Three Reasons Mary Was Favored by God, and Why We Can Be, Too



by Heather Bock

Imagine an angel approaching you with the words, “Greetings, favored one! The Lord is with you” (Lk. 1:28) and to follow with, “you have found favor with God” (Lk. 1:30). Yes, it might be more shocking that an angel is speaking to you in the first place. I also know these words spoken to Mary pale against the brightness of other words promising she would give birth to the Son of God, the Messiah her people had been expecting for at least 700 years.

All that put aside, think about just the words that Mary was favored, and that the Lord was with her. Would you not love to hear these words? Favored by God–that alone is a huge honor.

As I listened to Mary’s story in church a few Sundays ago as I have many Decembers, this year I noticed those words in particular. These are the words I want to hear spoken over me: “You have found favor with God.”

What was it about Mary that was pleasing to God? We don’t know very much about her, but we can glean a few character traits from the stories given us.

  1. Mary was humble. After the angel Gabriel greeted her with such a high compliment, her response was not pleased acknowledgment. It was surprise. She was perplexed–a great word my NASB uses–and wondering what Gabriel meant. God is pleased with humility. In His world, when you, “Humble yourselves in the presence of the Lord… He will exalt you” (Jas. 4:10).
  2. Mary was submissively willing. She was afraid of what Gabriel had to say, but she had no defiance about it. Her question, “How can this be?” (Lk. 1:34) had no hint of contradiction. We know this from Gabriel’s gentle response. If you remember, Zacharias asked a similar question when the same angel told him his aged wife was expecting a baby, and he was punished for his impudence–couldn’t talk until he submitted by giving his baby the name the angel ordained (Lk. 1). Mary’s submission came out of her obvious deep trust in God. She not only believed He would do what He said He would do, but she trusted Him so much, she was willing for Him to do what He said He would do, even if it meant losing her betrothed and enduring condemnation and even punishment from her family, friends, and neighbors. All she said was, “Behold, the bondslave of the Lord; may it be done to me according to your word” (Lk. 1:38).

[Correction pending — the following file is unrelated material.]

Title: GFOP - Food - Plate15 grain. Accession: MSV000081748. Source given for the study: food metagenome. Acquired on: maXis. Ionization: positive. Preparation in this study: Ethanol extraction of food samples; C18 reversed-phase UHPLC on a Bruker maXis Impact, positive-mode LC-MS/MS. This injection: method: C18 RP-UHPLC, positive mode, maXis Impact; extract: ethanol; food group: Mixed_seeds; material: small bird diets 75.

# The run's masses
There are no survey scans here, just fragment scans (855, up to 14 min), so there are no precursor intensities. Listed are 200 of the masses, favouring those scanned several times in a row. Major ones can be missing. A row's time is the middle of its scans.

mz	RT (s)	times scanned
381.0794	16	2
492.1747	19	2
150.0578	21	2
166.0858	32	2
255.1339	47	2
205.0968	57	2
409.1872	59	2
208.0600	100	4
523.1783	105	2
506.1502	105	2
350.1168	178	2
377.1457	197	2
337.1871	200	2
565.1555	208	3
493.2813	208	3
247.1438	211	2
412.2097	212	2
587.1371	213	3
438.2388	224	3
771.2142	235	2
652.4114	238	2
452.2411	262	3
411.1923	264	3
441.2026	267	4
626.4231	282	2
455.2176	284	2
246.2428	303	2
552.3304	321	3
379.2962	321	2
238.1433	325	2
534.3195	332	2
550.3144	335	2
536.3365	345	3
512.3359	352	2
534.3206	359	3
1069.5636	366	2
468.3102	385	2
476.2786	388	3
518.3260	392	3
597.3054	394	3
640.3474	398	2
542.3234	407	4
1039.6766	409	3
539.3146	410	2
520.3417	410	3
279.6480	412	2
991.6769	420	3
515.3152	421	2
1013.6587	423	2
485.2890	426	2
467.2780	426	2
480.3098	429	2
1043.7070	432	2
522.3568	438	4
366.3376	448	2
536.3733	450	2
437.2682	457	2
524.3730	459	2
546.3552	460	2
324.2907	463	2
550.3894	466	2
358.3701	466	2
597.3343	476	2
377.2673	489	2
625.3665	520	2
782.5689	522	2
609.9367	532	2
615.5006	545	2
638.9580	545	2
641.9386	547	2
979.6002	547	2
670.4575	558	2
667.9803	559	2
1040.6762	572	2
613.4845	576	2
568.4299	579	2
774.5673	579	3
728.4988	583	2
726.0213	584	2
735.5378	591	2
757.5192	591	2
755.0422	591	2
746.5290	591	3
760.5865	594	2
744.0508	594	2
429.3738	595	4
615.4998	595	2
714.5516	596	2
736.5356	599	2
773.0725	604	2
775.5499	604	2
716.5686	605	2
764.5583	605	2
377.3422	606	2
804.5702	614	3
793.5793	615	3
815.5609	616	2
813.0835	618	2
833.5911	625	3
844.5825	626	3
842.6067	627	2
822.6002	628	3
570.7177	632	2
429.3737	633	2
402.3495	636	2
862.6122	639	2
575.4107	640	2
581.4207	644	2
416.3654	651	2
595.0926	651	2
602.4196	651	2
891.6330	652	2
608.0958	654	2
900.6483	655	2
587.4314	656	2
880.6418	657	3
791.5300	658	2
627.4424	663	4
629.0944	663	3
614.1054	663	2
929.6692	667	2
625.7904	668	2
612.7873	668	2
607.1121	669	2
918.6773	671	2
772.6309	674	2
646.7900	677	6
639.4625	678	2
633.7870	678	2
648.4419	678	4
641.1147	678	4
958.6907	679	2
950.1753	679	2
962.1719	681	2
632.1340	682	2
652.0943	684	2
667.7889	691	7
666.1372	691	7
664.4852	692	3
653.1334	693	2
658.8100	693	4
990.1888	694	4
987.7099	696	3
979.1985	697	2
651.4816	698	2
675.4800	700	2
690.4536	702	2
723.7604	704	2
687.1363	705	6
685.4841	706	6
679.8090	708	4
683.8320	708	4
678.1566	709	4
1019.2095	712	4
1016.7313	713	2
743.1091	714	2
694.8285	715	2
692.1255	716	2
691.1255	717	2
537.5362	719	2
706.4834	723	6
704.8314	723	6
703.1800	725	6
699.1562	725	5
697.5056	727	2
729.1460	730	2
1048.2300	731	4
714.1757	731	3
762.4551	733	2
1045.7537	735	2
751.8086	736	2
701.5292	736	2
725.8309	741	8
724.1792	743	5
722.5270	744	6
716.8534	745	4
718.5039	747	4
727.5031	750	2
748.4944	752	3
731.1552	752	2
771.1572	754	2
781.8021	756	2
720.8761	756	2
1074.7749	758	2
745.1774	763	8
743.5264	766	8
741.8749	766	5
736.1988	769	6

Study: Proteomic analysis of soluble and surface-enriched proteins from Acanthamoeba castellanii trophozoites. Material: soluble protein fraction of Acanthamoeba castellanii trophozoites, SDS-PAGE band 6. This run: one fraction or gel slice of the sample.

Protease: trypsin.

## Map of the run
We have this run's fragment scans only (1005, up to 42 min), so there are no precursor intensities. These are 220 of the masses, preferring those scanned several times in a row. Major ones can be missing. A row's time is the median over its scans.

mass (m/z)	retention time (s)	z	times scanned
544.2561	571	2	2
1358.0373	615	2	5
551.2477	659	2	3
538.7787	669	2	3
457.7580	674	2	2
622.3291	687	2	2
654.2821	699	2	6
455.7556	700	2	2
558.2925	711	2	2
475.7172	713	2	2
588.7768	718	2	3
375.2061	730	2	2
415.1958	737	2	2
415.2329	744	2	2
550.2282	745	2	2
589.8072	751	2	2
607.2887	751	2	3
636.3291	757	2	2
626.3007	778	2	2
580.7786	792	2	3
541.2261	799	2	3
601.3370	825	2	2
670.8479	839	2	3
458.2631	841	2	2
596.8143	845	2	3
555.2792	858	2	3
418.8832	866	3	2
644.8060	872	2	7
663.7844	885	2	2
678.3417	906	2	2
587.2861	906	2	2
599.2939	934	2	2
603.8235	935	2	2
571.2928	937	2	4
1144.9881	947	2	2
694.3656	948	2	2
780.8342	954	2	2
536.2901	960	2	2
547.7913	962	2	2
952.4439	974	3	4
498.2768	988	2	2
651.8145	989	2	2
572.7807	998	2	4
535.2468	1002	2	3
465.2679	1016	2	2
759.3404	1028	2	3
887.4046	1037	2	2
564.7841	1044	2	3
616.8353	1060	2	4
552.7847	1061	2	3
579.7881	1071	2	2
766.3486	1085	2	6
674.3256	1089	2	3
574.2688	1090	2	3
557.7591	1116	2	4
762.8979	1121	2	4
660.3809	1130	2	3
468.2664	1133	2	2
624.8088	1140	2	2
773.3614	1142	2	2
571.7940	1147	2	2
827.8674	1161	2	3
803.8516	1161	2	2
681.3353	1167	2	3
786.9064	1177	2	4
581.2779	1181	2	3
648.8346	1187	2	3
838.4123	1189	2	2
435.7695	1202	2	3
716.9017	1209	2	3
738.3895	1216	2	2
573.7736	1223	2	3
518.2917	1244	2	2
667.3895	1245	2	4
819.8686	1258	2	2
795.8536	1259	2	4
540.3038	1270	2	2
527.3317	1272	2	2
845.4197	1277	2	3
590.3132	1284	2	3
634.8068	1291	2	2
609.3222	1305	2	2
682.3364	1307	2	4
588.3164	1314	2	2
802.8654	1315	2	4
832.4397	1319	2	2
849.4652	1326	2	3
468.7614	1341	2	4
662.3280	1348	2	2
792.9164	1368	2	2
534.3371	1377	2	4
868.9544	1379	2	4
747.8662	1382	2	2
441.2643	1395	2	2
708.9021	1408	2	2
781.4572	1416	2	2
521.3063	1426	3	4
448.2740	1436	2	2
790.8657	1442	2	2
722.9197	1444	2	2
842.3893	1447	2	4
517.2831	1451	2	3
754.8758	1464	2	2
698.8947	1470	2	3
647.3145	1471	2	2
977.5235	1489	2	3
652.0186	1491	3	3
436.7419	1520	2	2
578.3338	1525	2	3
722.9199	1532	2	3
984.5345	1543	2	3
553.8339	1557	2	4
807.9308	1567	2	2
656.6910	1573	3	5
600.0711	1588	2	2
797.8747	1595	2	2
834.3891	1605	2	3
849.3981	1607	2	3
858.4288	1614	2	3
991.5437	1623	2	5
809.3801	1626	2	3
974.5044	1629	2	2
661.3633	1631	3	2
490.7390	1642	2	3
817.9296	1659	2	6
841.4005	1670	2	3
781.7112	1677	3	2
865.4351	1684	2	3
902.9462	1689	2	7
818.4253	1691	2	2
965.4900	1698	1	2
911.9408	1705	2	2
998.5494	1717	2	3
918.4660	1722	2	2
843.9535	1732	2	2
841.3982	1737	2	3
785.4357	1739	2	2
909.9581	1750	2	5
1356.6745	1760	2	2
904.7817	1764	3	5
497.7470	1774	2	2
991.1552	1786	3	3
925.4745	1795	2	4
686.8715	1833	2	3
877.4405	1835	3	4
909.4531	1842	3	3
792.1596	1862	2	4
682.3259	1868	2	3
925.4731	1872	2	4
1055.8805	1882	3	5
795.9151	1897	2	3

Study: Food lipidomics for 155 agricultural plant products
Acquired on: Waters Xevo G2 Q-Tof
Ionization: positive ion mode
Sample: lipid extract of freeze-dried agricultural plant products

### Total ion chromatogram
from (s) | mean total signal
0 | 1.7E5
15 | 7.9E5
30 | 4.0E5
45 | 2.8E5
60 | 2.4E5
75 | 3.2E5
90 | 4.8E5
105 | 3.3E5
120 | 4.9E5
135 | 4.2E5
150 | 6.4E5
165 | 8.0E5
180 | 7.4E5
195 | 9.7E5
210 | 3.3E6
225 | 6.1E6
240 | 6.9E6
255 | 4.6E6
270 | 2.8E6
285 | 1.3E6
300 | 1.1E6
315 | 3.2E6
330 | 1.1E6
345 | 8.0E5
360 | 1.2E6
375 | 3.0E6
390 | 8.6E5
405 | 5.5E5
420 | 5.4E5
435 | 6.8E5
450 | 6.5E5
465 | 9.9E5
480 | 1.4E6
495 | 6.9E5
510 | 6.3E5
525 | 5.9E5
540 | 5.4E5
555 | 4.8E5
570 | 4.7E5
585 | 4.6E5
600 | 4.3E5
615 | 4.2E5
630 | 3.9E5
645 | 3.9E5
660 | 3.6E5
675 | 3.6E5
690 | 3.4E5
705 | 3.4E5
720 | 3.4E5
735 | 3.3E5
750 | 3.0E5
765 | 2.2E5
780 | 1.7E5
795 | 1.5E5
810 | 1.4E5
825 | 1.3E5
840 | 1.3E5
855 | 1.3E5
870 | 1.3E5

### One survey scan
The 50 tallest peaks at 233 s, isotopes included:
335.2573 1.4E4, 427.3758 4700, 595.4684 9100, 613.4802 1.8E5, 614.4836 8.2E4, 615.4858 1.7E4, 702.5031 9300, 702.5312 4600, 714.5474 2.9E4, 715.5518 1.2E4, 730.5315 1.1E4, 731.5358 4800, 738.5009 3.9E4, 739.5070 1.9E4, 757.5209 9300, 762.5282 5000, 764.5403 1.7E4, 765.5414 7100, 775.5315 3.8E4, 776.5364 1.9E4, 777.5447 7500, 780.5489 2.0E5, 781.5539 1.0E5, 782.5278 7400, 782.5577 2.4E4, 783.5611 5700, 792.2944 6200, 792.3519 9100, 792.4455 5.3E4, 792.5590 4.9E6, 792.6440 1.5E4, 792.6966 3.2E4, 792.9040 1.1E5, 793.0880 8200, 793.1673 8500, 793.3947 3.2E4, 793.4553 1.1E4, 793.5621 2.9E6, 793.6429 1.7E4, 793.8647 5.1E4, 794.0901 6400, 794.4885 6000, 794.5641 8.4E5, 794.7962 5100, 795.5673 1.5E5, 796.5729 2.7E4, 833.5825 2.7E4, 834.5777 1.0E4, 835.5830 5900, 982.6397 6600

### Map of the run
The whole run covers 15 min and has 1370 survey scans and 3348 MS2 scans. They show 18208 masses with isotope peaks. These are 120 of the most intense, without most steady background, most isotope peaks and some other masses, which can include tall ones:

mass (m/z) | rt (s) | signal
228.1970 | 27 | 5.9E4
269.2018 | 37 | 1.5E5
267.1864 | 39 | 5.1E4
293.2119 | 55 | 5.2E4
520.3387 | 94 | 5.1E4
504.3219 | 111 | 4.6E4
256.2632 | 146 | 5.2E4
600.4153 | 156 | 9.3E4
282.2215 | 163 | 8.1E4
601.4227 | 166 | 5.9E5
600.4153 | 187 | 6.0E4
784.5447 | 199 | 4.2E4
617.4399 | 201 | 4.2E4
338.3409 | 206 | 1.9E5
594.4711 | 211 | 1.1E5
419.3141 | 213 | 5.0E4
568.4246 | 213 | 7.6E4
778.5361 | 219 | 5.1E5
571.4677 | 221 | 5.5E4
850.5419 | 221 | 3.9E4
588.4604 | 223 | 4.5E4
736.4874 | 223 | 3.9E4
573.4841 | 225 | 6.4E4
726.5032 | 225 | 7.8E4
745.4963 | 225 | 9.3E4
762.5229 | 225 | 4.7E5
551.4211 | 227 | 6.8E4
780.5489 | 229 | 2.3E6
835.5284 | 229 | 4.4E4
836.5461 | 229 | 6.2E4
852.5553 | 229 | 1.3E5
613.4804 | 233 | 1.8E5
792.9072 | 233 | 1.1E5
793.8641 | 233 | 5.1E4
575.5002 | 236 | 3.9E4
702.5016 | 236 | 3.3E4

3. Mary was worshipful. After Gabriel left, instead of laughing at him, like an ancient relative of hers did when she was given the promise of an unexpected miraculous baby (Gen. 18:12), Mary rejoiced in her God. She had gone to see her cousin Elizabeth, the wife of the Zacharias I just mentioned, and Mary praised God there, talking about His holiness, mercy, and generosity.

Yes, even at a young age, Mary had character traits God loves, character traits I hope will mark me more and more as I walk with Him. The Lord was definitely with her.

I was thinking, though, that as Mary later thought about Gabriel’s words, she may have remembered him saying the Lord was with her. I wonder if she connected these words with a prophecy I think she would have known well: “Therefore the Lord Himself will give you a sign: Behold, a virgin will be with child and bear a son, and she will call His name Immanuel” (Isa. 7:14). Immanuel means God with us. She would know that once this baby was born, God wouldn’t just be with her, but with all her people. In fact, the prophecy foretold she would know this fact. What she may not have known is that He would not only be with her people, but with all who receive Him. The Lord, indeed, is with us, too, just as Jesus said, “I am with you always, even to the end of the age” (Matt. 28:20).